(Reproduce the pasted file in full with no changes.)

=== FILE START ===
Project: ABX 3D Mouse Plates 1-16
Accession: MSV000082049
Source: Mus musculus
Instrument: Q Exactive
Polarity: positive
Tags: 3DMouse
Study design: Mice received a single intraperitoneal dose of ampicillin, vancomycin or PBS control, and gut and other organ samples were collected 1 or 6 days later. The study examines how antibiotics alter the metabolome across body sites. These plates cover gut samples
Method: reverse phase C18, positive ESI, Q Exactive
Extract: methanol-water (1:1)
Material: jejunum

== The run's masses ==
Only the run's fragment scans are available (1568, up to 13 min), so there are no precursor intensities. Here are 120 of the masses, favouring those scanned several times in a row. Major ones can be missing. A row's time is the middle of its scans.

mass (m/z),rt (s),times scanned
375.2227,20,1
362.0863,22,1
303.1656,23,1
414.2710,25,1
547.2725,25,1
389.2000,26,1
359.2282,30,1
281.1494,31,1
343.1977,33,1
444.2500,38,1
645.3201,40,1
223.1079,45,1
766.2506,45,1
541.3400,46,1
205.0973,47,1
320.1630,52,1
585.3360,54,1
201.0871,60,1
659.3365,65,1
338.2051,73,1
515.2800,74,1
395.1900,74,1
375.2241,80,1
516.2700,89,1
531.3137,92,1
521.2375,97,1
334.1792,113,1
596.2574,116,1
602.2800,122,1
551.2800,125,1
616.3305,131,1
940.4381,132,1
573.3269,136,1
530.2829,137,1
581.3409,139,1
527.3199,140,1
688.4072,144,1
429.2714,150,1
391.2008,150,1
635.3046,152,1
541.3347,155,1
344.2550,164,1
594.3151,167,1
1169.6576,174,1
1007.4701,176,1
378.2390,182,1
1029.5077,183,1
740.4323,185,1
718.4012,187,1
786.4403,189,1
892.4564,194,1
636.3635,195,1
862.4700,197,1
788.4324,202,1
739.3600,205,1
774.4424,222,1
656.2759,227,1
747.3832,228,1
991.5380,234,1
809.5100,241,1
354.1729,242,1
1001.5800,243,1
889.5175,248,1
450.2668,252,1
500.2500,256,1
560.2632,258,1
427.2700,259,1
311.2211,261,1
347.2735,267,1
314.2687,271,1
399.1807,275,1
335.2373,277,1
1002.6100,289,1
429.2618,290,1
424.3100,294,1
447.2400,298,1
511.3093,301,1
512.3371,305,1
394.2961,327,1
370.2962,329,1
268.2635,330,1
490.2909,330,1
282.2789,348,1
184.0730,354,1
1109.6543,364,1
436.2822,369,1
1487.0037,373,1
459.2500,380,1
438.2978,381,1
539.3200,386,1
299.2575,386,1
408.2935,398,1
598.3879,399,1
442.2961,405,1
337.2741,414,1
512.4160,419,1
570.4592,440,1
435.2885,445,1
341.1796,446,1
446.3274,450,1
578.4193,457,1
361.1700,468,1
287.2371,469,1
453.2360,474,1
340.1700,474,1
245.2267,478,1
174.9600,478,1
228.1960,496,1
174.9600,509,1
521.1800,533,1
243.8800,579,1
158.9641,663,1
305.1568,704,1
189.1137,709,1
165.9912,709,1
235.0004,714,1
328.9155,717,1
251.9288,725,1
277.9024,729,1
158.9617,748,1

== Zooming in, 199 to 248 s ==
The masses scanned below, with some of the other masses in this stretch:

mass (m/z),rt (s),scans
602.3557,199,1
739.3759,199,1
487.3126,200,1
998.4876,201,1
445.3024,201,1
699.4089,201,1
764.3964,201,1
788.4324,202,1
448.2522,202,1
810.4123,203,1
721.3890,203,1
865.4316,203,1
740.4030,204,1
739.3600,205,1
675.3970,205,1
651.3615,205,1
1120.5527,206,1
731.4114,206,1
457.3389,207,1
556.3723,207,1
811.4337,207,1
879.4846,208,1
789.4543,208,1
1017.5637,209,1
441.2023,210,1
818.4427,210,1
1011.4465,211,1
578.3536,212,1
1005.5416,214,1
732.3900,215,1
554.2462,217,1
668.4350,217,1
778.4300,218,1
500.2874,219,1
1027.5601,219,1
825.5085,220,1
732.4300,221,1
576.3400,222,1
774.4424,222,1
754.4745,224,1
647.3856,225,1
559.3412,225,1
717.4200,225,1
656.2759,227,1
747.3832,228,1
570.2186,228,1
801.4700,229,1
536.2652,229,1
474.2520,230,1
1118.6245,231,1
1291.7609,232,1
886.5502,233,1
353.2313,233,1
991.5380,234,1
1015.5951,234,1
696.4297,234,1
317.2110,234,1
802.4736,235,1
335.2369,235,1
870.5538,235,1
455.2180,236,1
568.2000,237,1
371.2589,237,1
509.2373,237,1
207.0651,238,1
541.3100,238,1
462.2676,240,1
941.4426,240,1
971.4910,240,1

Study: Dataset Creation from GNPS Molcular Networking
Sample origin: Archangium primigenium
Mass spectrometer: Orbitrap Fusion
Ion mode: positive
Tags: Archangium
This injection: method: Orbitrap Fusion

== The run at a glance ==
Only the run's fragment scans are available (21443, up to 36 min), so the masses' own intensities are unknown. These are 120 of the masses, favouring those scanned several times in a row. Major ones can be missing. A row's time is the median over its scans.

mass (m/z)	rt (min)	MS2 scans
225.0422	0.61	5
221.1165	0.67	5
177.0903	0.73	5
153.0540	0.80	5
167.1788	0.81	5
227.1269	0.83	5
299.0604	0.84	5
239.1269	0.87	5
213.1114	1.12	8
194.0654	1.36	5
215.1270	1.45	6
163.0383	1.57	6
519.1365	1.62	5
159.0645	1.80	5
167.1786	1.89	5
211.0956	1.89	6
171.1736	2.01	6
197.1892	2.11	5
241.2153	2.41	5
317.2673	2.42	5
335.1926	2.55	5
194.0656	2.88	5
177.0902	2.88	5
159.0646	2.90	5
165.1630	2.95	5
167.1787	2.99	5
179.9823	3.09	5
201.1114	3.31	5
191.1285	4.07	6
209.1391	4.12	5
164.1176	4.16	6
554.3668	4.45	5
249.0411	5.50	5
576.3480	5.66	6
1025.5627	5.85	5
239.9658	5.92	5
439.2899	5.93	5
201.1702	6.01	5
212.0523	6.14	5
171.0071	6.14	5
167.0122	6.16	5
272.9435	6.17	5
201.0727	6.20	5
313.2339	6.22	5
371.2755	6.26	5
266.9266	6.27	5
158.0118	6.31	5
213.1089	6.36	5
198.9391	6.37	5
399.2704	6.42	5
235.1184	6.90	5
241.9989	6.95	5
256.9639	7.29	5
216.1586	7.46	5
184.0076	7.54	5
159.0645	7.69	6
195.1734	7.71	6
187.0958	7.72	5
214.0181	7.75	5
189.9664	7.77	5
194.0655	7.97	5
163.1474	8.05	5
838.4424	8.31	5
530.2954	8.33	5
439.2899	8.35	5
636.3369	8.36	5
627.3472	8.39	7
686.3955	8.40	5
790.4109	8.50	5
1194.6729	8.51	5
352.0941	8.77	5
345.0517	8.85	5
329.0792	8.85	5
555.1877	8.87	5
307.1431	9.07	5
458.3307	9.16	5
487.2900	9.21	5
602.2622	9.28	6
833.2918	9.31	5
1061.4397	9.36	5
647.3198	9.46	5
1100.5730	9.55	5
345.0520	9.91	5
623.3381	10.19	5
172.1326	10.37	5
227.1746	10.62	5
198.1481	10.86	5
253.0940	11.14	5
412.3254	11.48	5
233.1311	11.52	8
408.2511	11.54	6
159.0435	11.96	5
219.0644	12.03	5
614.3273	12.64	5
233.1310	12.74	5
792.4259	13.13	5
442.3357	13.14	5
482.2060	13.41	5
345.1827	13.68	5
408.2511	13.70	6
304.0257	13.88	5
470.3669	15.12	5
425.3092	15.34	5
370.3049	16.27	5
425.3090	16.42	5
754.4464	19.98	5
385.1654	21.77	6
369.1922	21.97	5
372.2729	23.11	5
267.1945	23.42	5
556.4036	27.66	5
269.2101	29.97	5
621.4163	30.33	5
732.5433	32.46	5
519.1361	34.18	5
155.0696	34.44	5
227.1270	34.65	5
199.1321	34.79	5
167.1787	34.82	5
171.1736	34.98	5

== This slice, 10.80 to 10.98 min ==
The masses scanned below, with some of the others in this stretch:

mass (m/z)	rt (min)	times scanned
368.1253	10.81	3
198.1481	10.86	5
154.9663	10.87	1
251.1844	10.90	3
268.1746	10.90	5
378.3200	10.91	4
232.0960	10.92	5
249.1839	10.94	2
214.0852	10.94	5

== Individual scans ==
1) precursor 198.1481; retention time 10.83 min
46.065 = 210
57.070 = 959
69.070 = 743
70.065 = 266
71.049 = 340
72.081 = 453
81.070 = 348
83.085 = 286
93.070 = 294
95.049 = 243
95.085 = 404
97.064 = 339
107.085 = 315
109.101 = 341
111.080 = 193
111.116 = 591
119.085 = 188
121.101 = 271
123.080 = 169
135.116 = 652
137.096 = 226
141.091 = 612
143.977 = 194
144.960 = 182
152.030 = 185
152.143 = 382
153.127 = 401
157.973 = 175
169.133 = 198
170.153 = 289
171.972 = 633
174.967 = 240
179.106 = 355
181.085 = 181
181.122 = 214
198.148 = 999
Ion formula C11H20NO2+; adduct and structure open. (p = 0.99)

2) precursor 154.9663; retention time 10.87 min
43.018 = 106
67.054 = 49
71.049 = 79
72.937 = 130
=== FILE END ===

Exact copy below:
Project: ABX 3D Mouse Plates 1-16
Accession: MSV000082049
Source: Mus musculus
Instrument: Q Exactive
Polarity: positive
Tags: 3DMouse
Study design: Mice received a single intraperitoneal dose of ampicillin, vancomycin or PBS control, and gut and other organ samples were collected 1 or 6 days later. The study examines how antibiotics alter the metabolome across body sites. These plates cover gut samples
Method: reverse phase C18, positive ESI, Q Exactive
Extract: methanol-water (1:1)
Material: jejunum

== The run's masses ==
Only the run's fragment scans are available (1568, up to 13 min), so there are no precursor intensities. Here are 120 of the masses, favouring those scanned several times in a row. Major ones can be missing. A row's time is the middle of its scans.

mass (m/z),rt (s),times scanned
375.2227,20,1
362.0863,22,1
303.1656,23,1
414.2710,25,1
547.2725,25,1
389.2000,26,1
359.2282,30,1
281.1494,31,1
343.1977,33,1
444.2500,38,1
645.3201,40,1
223.1079,45,1
766.2506,45,1
541.3400,46,1
205.0973,47,1
320.1630,52,1
585.3360,54,1
201.0871,60,1
659.3365,65,1
338.2051,73,1
515.2800,74,1
395.1900,74,1
375.2241,80,1
516.2700,89,1
531.3137,92,1
521.2375,97,1
334.1792,113,1
596.2574,116,1
602.2800,122,1
551.2800,125,1
616.3305,131,1
940.4381,132,1
573.3269,136,1
530.2829,137,1
581.3409,139,1
527.3199,140,1
688.4072,144,1
429.2714,150,1
391.2008,150,1
635.3046,152,1
541.3347,155,1
344.2550,164,1
594.3151,167,1
1169.6576,174,1
1007.4701,176,1
378.2390,182,1
1029.5077,183,1
740.4323,185,1
718.4012,187,1
786.4403,189,1
892.4564,194,1
636.3635,195,1
862.4700,197,1
788.4324,202,1
739.3600,205,1
774.4424,222,1
656.2759,227,1
747.3832,228,1
991.5380,234,1
809.5100,241,1
354.1729,242,1
1001.5800,243,1
889.5175,248,1
450.2668,252,1
500.2500,256,1
560.2632,258,1
427.2700,259,1
311.2211,261,1
347.2735,267,1
314.2687,271,1
399.1807,275,1
335.2373,277,1
1002.6100,289,1
429.2618,290,1
424.3100,294,1
447.2400,298,1
511.3093,301,1
512.3371,305,1
394.2961,327,1
370.2962,329,1
268.2635,330,1
490.2909,330,1
282.2789,348,1
184.0730,354,1
1109.6543,364,1
436.2822,369,1
1487.0037,373,1
459.2500,380,1
438.2978,381,1
539.3200,386,1
299.2575,386,1
408.2935,398,1
598.3879,399,1
442.2961,405,1
337.2741,414,1
512.4160,419,1
570.4592,440,1
435.2885,445,1
341.1796,446,1
446.3274,450,1
578.4193,457,1
361.1700,468,1
287.2371,469,1
453.2360,474,1
340.1700,474,1
245.2267,478,1
174.9600,478,1
228.1960,496,1
174.9600,509,1
521.1800,533,1
243.8800,579,1
158.9641,663,1
305.1568,704,1
189.1137,709,1
165.9912,709,1
235.0004,714,1
328.9155,717,1
251.9288,725,1
277.9024,729,1
158.9617,748,1

== Zooming in, 199 to 248 s ==
The masses scanned below, with some of the other masses in this stretch:

mass (m/z),rt (s),scans
602.3557,199,1
739.3759,199,1
487.3126,200,1
998.4876,201,1
445.3024,201,1
699.4089,201,1
764.3964,201,1
788.4324,202,1
448.2522,202,1
810.4123,203,1
721.3890,203,1
865.4316,203,1
740.4030,204,1
739.3600,205,1
675.3970,205,1
651.3615,205,1
1120.5527,206,1
731.4114,206,1
457.3389,207,1
556.3723,207,1
811.4337,207,1
879.4846,208,1
789.4543,208,1
1017.5637,209,1
441.2023,210,1
818.4427,210,1
1011.4465,211,1
578.3536,212,1
1005.5416,214,1
732.3900,215,1
554.2462,217,1
668.4350,217,1
778.4300,218,1
500.2874,219,1
1027.5601,219,1
825.5085,220,1
732.4300,221,1
576.3400,222,1
774.4424,222,1
754.4745,224,1
647.3856,225,1
559.3412,225,1
717.4200,225,1
656.2759,227,1
747.3832,228,1
570.2186,228,1
801.4700,229,1
536.2652,229,1
474.2520,230,1
1118.6245,231,1
1291.7609,232,1
886.5502,233,1
353.2313,233,1
991.5380,234,1
1015.5951,234,1
696.4297,234,1
317.2110,234,1
802.4736,235,1
335.2369,235,1
870.5538,235,1
455.2180,236,1
568.2000,237,1
371.2589,237,1
509.2373,237,1
207.0651,238,1
541.3100,238,1
462.2676,240,1
941.4426,240,1
971.4910,240,1

Study: Dataset Creation from GNPS Molcular Networking
Sample origin: Archangium primigenium
Mass spectrometer: Orbitrap Fusion
Ion mode: positive
Tags: Archangium
This injection: method: Orbitrap Fusion

== The run at a glance ==
Only the run's fragment scans are available (21443, up to 36 min), so the masses' own intensities are unknown. These are 120 of the masses, favouring those scanned several times in a row. Major ones can be missing. A row's time is the median over its scans.

mass (m/z)	rt (min)	MS2 scans
225.0422	0.61	5
221.1165	0.67	5
177.0903	0.73	5
153.0540	0.80	5
167.1788	0.81	5
227.1269	0.83	5
299.0604	0.84	5
239.1269	0.87	5
213.1114	1.12	8
194.0654	1.36	5
215.1270	1.45	6
163.0383	1.57	6
519.1365	1.62	5
159.0645	1.80	5
167.1786	1.89	5
211.0956	1.89	6
171.1736	2.01	6
197.1892	2.11	5
241.2153	2.41	5
317.2673	2.42	5
335.1926	2.55	5
194.0656	2.88	5
177.0902	2.88	5
159.0646	2.90	5
165.1630	2.95	5
167.1787	2.99	5
179.9823	3.09	5
201.1114	3.31	5
191.1285	4.07	6
209.1391	4.12	5
164.1176	4.16	6
554.3668	4.45	5
249.0411	5.50	5
576.3480	5.66	6
1025.5627	5.85	5
239.9658	5.92	5
439.2899	5.93	5
201.1702	6.01	5
212.0523	6.14	5
171.0071	6.14	5
167.0122	6.16	5
272.9435	6.17	5
201.0727	6.20	5
313.2339	6.22	5
371.2755	6.26	5
266.9266	6.27	5
158.0118	6.31	5
213.1089	6.36	5
198.9391	6.37	5
399.2704	6.42	5
235.1184	6.90	5
241.9989	6.95	5
256.9639	7.29	5
216.1586	7.46	5
184.0076	7.54	5
159.0645	7.69	6
195.1734	7.71	6
187.0958	7.72	5
214.0181	7.75	5
189.9664	7.77	5
194.0655	7.97	5
163.1474	8.05	5
838.4424	8.31	5
530.2954	8.33	5
439.2899	8.35	5
636.3369	8.36	5
627.3472	8.39	7
686.3955	8.40	5
790.4109	8.50	5
1194.6729	8.51	5
352.0941	8.77	5
345.0517	8.85	5
329.0792	8.85	5
555.1877	8.87	5
307.1431	9.07	5
458.3307	9.16	5
487.2900	9.21	5
602.2622	9.28	6
833.2918	9.31	5
1061.4397	9.36	5
647.3198	9.46	5
1100.5730	9.55	5
345.0520	9.91	5
623.3381	10.19	5
172.1326	10.37	5
227.1746	10.62	5
198.1481	10.86	5
253.0940	11.14	5
412.3254	11.48	5
233.1311	11.52	8
408.2511	11.54	6
159.0435	11.96	5
219.0644	12.03	5
614.3273	12.64	5
233.1310	12.74	5
792.4259	13.13	5
442.3357	13.14	5
482.2060	13.41	5
345.1827	13.68	5
408.2511	13.70	6
304.0257	13.88	5
470.3669	15.12	5
425.3092	15.34	5
370.3049	16.27	5
425.3090	16.42	5
754.4464	19.98	5
385.1654	21.77	6
369.1922	21.97	5
372.2729	23.11	5
267.1945	23.42	5
556.4036	27.66	5
269.2101	29.97	5
621.4163	30.33	5
732.5433	32.46	5
519.1361	34.18	5
155.0696	34.44	5
227.1270	34.65	5
199.1321	34.79	5
167.1787	34.82	5
171.1736	34.98	5

== This slice, 10.80 to 10.98 min ==
The masses scanned below, with some of the others in this stretch:

mass (m/z)	rt (min)	times scanned
368.1253	10.81	3
198.1481	10.86	5
154.9663	10.87	1
251.1844	10.90	3
268.1746	10.90	5
378.3200	10.91	4
232.0960	10.92	5
249.1839	10.94	2
214.0852	10.94	5

== Individual scans ==
1) precursor 198.1481; retention time 10.83 min
46.065 = 210
57.070 = 959
69.070 = 743
70.065 = 266
71.049 = 340
72.081 = 453
81.070 = 348
83.085 = 286
93.070 = 294
95.049 = 243
95.085 = 404
97.064 = 339
107.085 = 315
109.101 = 341
111.080 = 193
111.116 = 591
119.085 = 188
121.101 = 271
123.080 = 169
135.116 = 652
137.096 = 226
141.091 = 612
143.977 = 194
144.960 = 182
152.030 = 185
152.143 = 382
153.127 = 401
157.973 = 175
169.133 = 198
170.153 = 289
171.972 = 633
174.967 = 240
179.106 = 355
181.085 = 181
181.122 = 214
198.148 = 999
Ion formula C11H20NO2+; adduct and structure open. (p = 0.99)

2) precursor 154.9663; retention time 10.87 min
43.018 = 106
67.054 = 49
71.049 = 79
72.937 = 130